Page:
Wednesday, February 29, 2012

Thread Catcher Tutorial

I went to the Bay Area Sewing, Quilt and Craft Fair this week and I was so excited to check out all the machines and see what was new.  I got to try a long arm quilting machine, which was so fun!

And I bought a Big-Mat rotary cutting mat, which I love and badly needed because my old Fiskers mat was falling apart.
I had a great time, then I spied a scrap catcher.  It was so cute but expensive- $17!  I realized I wanted this, no I needed this-it was the answer to all my problems...well no, but I thought it was cool.  However, after buying my Big-Mat, I just couldn't shell out another $17 for something that I throw scraps in!  So I went home and looked at my fabric and this is what I came up with...

Here's how I did it.   
 Using a fat quarter and a piece of scrap material about 4" x 30".
 First I made a circle as a pattern for the bottom of the bag.  My circle was dependant on the width of my fabric about 5" in diameter.
 Then I cut a strip of material 4"x15", folded it in half and sewed the short side together to make a loop.  Ooh, see my Big-Mat-so nice!
 Then I pinned the circle to the loop and sewed them together.
Clipped the edges.
Then cut the second piece of material in the same way. The second piece will be the inside piece, it should be 2" wider so a 6"x15".
 This time instead of sewing a straight seam, you sew about 2" then leave 2" open and then sew 2" again.
 Then I got the thickest piece of interfacing available.  I only needed a bit, so I bought an 1/8 of a yard (It cost $1.12). I cut this into a 1" strip.

 

Then I put the pieces together.  The interfacing will be sandwiched at the RIM. The material that should be on the outside finished bag will be on the inside- wrong side facing the inside of the bag and the material that will be on the inside will be out the outside to sew with the wrong side facing out.  Sew the rim as close to the edge as you can.  Sew the interfacing right at the edge, but not on the interfacing, it should be exactly 1".  Turn the piece so the right sides are facing out.




Next, I started on the top, the portion that will sit on the desk.  I used my remaining material to cut two pieces about 5" each. Finish off one end of each strip, then overlap the finished ends.  Cut an additional piece 7" and sew the two overlapping pieces to this new strip (think pillow with overlapping back flaps).  Turn.  Cut a piece of interfacing to fit inside about 3 3/4" x 5"  insert it in the flaps.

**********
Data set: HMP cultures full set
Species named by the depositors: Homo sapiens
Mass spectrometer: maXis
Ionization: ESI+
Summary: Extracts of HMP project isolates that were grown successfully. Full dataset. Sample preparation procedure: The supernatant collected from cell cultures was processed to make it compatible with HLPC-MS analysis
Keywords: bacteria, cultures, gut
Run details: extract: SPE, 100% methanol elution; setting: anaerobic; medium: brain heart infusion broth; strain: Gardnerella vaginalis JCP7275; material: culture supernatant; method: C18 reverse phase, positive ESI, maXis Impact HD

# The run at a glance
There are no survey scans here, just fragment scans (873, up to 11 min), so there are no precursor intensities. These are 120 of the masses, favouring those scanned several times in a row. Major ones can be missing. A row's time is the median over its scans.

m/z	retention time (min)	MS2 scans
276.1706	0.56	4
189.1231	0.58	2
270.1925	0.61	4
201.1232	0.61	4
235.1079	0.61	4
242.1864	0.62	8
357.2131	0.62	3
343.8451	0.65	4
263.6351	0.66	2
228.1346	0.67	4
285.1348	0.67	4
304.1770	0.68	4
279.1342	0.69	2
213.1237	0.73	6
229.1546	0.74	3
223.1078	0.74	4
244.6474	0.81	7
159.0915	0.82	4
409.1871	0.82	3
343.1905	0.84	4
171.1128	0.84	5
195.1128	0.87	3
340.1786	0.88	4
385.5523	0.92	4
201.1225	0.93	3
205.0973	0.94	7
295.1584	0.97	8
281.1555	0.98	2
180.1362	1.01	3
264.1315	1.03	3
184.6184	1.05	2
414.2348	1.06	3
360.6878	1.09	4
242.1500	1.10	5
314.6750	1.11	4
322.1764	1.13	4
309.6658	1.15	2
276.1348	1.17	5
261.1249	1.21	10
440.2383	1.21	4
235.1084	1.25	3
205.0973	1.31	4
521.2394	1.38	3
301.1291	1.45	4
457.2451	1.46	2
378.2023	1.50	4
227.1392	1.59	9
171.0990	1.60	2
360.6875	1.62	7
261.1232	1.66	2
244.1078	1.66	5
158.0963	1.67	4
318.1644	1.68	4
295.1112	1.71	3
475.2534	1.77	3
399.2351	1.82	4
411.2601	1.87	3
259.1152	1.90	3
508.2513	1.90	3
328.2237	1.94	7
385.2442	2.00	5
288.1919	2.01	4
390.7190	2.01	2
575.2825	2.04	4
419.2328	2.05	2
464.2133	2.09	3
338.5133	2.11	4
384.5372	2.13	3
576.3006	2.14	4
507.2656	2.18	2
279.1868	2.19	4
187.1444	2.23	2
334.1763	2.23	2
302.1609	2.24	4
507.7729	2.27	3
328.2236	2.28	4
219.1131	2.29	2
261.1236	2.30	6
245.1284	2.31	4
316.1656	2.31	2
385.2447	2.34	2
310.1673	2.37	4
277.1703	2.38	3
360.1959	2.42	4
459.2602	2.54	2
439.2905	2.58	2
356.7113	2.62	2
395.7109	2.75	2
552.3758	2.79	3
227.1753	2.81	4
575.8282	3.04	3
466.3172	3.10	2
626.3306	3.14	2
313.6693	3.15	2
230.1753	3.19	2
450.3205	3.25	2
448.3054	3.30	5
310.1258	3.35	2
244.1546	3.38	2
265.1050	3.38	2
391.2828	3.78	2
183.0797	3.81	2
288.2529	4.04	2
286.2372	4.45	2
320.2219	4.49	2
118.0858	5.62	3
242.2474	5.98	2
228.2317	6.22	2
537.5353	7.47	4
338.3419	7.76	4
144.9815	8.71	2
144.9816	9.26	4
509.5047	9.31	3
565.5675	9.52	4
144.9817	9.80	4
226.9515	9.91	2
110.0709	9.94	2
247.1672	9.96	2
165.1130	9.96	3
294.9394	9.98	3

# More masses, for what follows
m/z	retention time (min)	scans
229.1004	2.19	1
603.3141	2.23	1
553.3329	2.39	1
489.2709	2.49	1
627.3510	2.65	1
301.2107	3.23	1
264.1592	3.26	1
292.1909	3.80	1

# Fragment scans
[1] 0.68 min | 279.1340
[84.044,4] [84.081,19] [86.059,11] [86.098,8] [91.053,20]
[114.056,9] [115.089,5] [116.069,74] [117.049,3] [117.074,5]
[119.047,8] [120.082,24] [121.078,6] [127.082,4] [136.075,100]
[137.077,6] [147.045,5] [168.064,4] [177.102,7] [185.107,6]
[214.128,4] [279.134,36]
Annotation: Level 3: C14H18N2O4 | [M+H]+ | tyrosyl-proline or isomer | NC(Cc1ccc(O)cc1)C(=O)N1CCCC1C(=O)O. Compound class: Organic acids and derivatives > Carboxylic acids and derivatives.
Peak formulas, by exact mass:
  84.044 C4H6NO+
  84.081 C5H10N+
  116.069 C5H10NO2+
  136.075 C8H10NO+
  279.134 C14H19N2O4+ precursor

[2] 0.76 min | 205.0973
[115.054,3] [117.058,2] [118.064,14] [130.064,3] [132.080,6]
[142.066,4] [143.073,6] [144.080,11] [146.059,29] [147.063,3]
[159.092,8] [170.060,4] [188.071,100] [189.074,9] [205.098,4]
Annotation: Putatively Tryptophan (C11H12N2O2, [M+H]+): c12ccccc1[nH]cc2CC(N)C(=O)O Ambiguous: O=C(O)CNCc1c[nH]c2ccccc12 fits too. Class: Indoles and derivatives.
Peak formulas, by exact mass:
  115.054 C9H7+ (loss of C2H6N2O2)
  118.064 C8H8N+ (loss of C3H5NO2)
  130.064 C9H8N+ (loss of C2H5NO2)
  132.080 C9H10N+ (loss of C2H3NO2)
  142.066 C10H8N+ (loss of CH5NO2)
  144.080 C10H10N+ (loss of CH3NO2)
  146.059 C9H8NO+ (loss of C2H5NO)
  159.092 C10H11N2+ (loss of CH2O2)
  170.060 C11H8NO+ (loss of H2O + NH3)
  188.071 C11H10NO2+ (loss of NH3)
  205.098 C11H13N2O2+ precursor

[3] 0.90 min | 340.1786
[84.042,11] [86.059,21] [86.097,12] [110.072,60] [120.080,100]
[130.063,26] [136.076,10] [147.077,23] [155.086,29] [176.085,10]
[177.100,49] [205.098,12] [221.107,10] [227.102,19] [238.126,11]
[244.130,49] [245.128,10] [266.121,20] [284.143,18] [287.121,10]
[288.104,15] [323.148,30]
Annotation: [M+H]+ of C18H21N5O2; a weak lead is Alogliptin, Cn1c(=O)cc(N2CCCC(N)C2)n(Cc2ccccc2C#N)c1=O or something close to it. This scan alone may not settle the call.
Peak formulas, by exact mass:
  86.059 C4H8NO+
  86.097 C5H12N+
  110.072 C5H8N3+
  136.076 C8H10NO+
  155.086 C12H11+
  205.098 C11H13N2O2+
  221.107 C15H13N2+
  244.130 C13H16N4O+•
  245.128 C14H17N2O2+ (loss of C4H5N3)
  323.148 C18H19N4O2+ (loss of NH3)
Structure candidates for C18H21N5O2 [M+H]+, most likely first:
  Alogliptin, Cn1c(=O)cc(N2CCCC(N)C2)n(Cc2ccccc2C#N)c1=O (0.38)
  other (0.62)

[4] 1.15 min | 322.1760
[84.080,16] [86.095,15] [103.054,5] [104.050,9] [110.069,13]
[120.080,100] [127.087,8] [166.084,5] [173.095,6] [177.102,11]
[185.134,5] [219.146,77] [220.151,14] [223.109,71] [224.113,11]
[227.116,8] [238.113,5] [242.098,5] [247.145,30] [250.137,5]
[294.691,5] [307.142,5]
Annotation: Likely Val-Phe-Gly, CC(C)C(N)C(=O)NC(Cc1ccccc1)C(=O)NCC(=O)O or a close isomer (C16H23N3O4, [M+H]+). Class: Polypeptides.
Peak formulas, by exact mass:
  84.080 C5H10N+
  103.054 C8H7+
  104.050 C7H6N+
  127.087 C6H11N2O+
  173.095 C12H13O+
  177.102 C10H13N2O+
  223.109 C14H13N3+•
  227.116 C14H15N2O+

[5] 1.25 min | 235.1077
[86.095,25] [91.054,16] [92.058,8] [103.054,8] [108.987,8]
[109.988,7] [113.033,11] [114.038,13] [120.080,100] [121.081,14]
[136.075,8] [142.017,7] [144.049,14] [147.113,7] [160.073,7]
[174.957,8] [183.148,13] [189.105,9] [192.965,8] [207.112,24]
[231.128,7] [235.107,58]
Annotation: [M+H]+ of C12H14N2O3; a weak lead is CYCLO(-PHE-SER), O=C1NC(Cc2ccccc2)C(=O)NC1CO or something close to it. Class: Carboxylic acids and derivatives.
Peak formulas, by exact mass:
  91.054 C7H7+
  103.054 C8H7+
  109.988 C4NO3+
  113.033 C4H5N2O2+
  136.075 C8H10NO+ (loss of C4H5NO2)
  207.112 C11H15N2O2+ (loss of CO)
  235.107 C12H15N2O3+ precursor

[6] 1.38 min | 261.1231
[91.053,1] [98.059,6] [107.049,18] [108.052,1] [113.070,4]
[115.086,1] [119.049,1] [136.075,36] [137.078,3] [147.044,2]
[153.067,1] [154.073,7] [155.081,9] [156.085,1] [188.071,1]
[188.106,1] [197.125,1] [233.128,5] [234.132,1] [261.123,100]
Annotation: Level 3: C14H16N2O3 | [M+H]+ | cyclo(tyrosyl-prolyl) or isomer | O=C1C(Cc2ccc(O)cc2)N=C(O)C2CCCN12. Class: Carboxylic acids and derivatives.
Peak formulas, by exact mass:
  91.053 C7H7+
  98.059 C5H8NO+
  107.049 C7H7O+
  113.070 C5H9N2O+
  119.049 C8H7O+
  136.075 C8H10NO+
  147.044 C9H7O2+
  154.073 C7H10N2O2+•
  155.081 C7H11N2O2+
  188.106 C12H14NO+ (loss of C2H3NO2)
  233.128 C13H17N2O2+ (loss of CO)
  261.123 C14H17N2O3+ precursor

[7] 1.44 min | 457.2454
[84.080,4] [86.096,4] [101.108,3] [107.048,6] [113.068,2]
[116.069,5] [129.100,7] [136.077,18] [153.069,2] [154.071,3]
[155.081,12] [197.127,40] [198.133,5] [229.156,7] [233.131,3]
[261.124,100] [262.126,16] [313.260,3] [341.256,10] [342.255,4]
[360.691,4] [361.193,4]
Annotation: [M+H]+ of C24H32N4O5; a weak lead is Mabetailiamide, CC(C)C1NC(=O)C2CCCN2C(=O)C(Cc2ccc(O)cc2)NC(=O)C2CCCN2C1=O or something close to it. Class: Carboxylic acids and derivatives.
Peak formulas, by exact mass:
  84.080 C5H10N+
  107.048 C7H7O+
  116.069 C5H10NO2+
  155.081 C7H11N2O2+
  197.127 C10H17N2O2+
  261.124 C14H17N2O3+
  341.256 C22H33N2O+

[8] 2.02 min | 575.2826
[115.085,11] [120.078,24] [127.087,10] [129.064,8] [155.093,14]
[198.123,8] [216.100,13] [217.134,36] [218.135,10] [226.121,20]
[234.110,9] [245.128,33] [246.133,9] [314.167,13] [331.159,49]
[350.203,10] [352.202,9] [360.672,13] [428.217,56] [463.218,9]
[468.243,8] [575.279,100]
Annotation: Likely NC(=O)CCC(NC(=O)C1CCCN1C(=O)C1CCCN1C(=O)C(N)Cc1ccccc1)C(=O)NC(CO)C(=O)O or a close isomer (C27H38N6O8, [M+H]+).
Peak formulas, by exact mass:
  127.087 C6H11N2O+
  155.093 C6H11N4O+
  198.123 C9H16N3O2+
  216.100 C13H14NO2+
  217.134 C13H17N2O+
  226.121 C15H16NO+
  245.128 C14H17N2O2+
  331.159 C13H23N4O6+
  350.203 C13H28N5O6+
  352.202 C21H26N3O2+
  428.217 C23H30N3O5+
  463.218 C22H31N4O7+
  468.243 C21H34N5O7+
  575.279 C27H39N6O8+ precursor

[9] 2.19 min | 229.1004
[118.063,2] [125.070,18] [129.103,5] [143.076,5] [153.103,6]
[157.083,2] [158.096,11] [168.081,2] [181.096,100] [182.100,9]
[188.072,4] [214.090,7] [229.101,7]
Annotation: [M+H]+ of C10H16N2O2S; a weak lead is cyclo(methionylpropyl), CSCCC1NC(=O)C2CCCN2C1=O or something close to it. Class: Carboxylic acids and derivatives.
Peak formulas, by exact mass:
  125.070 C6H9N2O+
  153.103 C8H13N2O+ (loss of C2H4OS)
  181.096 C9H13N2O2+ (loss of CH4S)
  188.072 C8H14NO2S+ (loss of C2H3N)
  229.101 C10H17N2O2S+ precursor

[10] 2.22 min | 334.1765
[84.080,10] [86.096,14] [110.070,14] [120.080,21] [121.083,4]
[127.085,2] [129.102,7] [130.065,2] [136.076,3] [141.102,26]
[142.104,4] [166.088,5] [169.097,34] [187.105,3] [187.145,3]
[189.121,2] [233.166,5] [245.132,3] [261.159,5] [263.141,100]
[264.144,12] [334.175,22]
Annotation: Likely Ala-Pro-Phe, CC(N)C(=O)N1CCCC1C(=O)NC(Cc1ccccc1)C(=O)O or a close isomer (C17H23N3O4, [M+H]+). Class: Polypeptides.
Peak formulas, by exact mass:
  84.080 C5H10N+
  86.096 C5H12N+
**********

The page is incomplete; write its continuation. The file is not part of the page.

Now we are ready for the pin cushion.  Cut a piece of material 5"x6" and fold in half lengthwise, cut a small slit about an 1" from the edge (I cut mine down the middle, but it was too hard to fill with rice). Fill with rice.  Sew up the raw slit. 


Sew the edge of the pin cushion to the top piece that will sit on the desk.   Sew the pieces together so that when you flip the pincushion over, it will cover all your seams.  










Here is the pincushion on the top piece with no seams showing.
Last step-the strap that holds the bag to the top/pin cushion.  Cut two pieces about 2"x6" sew together (leaving a space for turning) and turn.  Top stitch the strap to close up the hole for turning.

 Finally, cut two pieces of velcro the width of the strap.  I placed one at alternating ends of the strap.  One piece of velcro will be face down and will attach to the top piece.  The other peice of velcro will be face up and will attach to the cup.
I love how the inside material overlaps the outside! 
I just love it and I think it looks great in my craft space and my project only cost about 1.25!  I saved $15.75!!
This week I am linking to:
Blue Cricket Design




sew many ways
Tip Junkie handmade projects
Beyond The Picket Fence
PhotobucketFunky Junk's Saturday Nite SpecialSomewhat SimpleStuff and Nonsense
It's Overflowing OurDIYDiaries
















3 comments:

  1. What a great idea with this! It's nice to have everything right there within an arm's reach!

    ReplyDelete
  2. Another great idea!! When I redid my craft room, the trash can wound up to my right instead of to my left (where's it's been for 20 years.) I'm still throwing thread and scraps on the floor to my left, but your idea should help a lot.

    ReplyDelete